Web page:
Another comment made to the state commission was more direct. “I vehemently oppose this project,” Franziska Klebe posted Tuesday on the State Department of Public Service website, “and will vote against any official who supports it.”

But Mr. Dalene, a former chairman of the town’s energy sustainability advisory committee, is a vocal supporter of the wind farm. The citizens advisory committee “was in full support of Deepwater Wind until it was announced that the cable was coming down Beach Lane,” he said. “I view it as pure nimbyism.”

“I’ve been dispelling a lot of fake news,” Mr. Dalene said, for which he blamed the wind farm’s opponents. “A lot of it is fear-mongering – scare tactics, fake news, and nimbyism.”

A letter from Save Beach Lane to the town board dated Friday said that “the same type of cable with a similar installation executed by the same company two years ago became exposed in Block Island last month.” The Block Island Times reported on Aug. 17 that about 10 feet of the cable connecting the five-turbine Block Island Wind Farm to the island had become exposed in shallow water. In remarks to that newspaper, Jeffrey Grybowski, Deepwater Wind’s chief executive officer, cited “more sand movement than had been anticipated.”

“This happened after a particularly aggressive storm that resulted in some visibly noticeable changes to the contours of the beach itself,” Clint Plummer, Deepwater Wind’s vice president of development, said earlier this month. In an email on Tuesday, he said that the cable has been fully covered since mid-August, when Deepwater Wind applied additional sand.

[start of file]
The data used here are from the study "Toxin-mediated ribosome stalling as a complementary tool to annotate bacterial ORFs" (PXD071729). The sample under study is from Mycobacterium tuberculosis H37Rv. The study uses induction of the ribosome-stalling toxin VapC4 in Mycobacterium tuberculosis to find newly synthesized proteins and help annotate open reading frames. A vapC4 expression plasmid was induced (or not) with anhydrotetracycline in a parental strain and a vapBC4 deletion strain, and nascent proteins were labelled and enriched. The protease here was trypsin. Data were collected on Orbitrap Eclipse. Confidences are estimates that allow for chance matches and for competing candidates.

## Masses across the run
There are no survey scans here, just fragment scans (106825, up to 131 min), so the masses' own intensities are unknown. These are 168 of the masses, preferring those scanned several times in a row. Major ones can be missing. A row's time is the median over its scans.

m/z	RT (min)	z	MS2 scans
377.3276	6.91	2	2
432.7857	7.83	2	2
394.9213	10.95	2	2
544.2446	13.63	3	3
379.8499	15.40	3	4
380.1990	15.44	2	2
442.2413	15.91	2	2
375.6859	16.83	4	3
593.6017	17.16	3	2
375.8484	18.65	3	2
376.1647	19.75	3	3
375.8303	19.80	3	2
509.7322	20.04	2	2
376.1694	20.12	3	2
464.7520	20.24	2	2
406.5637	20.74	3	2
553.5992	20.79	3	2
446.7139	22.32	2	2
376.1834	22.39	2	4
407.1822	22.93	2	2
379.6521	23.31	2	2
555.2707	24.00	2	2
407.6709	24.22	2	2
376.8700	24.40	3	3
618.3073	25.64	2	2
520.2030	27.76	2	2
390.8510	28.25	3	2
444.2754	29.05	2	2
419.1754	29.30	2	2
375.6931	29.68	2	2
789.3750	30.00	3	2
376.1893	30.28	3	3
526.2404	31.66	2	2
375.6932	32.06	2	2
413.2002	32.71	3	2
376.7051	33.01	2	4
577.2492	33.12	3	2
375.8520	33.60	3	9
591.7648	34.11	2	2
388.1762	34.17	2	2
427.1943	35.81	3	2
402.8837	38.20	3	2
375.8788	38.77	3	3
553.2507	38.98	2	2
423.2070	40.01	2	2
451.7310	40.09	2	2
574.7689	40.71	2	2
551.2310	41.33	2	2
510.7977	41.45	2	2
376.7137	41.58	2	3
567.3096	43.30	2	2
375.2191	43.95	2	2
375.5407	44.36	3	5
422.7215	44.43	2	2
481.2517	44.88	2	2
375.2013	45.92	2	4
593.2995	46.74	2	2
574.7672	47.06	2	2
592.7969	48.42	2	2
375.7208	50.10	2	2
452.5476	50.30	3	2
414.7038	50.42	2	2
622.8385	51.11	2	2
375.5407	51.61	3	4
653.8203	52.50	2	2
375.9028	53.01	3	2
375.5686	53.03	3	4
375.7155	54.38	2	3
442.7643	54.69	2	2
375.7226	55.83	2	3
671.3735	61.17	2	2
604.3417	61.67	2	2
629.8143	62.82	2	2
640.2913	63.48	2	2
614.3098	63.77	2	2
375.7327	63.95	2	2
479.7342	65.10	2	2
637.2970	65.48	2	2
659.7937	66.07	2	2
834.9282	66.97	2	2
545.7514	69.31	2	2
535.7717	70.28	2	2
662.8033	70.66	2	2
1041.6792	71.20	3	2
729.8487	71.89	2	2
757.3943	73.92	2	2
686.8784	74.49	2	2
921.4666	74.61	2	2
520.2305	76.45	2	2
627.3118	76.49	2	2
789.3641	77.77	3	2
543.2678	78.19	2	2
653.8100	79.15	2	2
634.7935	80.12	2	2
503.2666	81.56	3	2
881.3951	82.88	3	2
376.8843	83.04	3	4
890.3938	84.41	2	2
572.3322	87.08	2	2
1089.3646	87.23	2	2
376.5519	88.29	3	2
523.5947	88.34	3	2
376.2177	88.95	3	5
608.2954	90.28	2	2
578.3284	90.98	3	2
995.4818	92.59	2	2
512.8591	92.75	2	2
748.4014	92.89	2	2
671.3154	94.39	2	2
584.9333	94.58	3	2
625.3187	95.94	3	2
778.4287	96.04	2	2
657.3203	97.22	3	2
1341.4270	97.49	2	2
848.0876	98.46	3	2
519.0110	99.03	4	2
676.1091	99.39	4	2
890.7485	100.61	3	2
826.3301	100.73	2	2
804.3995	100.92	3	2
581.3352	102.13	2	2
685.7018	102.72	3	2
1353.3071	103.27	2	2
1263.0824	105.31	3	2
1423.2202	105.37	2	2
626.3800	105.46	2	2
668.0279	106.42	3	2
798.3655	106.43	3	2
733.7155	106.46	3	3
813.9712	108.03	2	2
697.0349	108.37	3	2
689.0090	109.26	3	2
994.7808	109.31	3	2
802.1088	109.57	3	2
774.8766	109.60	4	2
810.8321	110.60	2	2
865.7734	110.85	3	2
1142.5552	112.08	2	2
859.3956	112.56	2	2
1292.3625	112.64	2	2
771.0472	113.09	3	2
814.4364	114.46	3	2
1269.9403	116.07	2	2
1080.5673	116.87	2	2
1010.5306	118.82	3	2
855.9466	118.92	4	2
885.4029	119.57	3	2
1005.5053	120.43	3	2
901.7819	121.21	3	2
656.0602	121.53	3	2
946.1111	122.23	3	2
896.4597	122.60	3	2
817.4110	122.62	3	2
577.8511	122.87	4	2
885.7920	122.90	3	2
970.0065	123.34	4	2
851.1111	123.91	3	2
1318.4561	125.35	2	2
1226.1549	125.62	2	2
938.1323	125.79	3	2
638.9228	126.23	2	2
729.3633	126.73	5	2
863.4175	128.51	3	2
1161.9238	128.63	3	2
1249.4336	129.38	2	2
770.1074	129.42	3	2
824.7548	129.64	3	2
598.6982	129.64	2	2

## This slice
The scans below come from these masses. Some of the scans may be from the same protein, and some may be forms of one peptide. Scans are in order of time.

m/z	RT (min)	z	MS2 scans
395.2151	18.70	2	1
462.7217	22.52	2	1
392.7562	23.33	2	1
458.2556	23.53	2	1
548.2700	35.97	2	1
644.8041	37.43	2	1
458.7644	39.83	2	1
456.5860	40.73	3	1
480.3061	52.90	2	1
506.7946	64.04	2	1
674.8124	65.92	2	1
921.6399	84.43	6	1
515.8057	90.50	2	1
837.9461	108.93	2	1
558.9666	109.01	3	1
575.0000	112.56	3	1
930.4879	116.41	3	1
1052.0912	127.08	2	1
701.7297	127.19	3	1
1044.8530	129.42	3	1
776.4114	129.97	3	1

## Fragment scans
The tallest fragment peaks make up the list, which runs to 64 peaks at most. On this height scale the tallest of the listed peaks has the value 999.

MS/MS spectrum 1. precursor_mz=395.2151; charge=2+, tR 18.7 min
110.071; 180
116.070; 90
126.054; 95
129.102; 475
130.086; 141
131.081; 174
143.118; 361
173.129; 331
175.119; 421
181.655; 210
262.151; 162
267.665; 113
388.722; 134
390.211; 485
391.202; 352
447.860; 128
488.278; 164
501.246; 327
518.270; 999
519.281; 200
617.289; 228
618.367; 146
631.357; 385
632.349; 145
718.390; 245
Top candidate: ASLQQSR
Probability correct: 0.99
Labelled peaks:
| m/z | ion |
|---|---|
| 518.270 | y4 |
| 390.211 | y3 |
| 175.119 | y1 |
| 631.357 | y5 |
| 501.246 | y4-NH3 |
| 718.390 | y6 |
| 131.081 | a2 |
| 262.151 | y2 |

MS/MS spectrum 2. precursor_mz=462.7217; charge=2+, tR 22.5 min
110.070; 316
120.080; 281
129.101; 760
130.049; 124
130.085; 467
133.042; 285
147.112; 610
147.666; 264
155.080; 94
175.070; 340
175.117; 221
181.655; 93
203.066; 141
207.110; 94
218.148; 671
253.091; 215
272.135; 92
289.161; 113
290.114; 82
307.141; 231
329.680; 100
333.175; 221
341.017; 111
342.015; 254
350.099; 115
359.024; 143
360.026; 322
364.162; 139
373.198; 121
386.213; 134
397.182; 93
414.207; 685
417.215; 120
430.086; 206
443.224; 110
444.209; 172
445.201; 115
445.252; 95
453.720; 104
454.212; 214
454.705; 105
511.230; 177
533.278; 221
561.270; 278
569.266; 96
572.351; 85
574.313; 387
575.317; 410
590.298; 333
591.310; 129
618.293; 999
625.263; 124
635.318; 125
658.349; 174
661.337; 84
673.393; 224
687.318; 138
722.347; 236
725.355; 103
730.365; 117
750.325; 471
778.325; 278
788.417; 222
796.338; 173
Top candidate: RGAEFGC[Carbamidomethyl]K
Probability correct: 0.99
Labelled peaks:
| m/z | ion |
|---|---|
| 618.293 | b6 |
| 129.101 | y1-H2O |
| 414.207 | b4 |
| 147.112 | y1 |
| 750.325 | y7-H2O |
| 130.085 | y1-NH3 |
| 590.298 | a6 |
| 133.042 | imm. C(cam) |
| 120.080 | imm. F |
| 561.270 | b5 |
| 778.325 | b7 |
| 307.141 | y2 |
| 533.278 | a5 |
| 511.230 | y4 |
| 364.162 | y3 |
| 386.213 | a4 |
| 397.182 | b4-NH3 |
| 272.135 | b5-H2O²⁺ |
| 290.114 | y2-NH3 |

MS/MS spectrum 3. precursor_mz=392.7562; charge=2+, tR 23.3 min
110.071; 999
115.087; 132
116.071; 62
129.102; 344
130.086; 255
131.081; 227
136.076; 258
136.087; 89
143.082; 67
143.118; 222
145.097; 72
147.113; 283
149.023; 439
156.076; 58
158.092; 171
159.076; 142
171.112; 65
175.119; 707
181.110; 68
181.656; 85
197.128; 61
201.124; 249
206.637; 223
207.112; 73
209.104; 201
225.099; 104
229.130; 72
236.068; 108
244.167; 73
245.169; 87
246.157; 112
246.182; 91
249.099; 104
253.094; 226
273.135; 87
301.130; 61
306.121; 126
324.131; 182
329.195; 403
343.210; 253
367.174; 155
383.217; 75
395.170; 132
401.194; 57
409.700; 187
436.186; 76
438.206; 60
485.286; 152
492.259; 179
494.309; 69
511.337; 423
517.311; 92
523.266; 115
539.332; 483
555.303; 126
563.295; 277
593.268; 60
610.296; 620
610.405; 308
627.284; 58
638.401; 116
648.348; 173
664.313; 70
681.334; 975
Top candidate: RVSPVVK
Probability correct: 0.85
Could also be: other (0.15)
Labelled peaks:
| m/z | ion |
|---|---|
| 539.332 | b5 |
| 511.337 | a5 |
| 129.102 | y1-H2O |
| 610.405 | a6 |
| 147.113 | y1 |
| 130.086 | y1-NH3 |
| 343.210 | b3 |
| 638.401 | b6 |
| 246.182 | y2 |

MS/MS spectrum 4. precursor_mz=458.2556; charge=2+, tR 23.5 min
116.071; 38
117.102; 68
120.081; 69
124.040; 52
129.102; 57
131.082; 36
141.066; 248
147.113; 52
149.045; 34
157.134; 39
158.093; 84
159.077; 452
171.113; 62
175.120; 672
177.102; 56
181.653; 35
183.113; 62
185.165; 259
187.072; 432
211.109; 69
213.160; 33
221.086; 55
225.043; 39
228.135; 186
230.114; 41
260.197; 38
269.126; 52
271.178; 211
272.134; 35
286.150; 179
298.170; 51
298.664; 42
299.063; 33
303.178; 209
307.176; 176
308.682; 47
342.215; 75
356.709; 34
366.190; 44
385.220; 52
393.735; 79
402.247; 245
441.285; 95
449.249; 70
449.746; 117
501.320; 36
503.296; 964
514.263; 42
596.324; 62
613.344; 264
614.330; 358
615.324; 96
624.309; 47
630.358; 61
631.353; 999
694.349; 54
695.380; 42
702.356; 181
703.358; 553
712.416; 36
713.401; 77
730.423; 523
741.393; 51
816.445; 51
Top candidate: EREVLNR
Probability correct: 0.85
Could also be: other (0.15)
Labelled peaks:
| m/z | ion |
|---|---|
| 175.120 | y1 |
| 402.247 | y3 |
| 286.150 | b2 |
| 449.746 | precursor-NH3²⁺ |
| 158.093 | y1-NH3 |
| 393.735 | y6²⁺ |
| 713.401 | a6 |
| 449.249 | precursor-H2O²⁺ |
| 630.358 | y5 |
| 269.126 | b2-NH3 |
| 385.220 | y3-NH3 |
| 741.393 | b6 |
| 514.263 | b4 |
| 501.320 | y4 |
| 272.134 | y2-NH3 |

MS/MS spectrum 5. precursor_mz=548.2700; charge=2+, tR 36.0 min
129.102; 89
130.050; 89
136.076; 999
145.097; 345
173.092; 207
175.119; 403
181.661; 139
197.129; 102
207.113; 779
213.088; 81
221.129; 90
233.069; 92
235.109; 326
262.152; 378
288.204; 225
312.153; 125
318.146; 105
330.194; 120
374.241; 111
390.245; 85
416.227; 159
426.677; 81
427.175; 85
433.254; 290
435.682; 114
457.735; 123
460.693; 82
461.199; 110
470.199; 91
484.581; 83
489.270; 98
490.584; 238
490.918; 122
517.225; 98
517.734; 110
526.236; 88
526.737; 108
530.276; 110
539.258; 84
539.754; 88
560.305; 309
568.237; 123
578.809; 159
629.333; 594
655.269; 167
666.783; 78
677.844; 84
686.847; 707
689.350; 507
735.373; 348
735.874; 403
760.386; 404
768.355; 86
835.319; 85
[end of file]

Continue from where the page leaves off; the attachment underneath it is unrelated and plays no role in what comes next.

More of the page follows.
Mr. Plummer also maintained that the proposed South Fork Wind Farm and its cable route have earned “overwhelming support from Town of East Hampton residents, officials, and local environmental organizations. The long public review of this project has clearly demonstrated that the Wainscott route is the best option for the transmission cable because it will have the least impact to the town as a whole.”

“The beach will not be impacted, and public access to the beach will be maintained throughout construction; any claims to the contrary in this petition are simply false,” he continued. In fact, he said, “the South Fork Wind Farm cable will be installed beneath Wainscott Beach using a different method than that at the Block Island Wind Farm. This will allow the cable to be set much deeper under the beach and nearshore area, ensuring that it’s protected from erosion over the life of the project.”

Source:  Wainscott residents want different landing site | By Christopher Walsh | The East Hampton Star | September 27, 2018 | easthamptonstar.com

This article is the work of the source indicated. Any opinions expressed in it are not necessarily those of National Wind Watch.

The copyright of this article resides with the author or publisher indicated. As part of its noncommercial educational effort to present the environmental, social, scientific, and economic issues of large-scale wind power development to a global audience seeking such information, National Wind Watch endeavors to observe “fair use” as provided for in section 107 of U.S. Copyright Law and similar “fair dealing” provisions of the copyright laws of other nations. Send requests to excerpt, general inquiries, and comments via e-mail.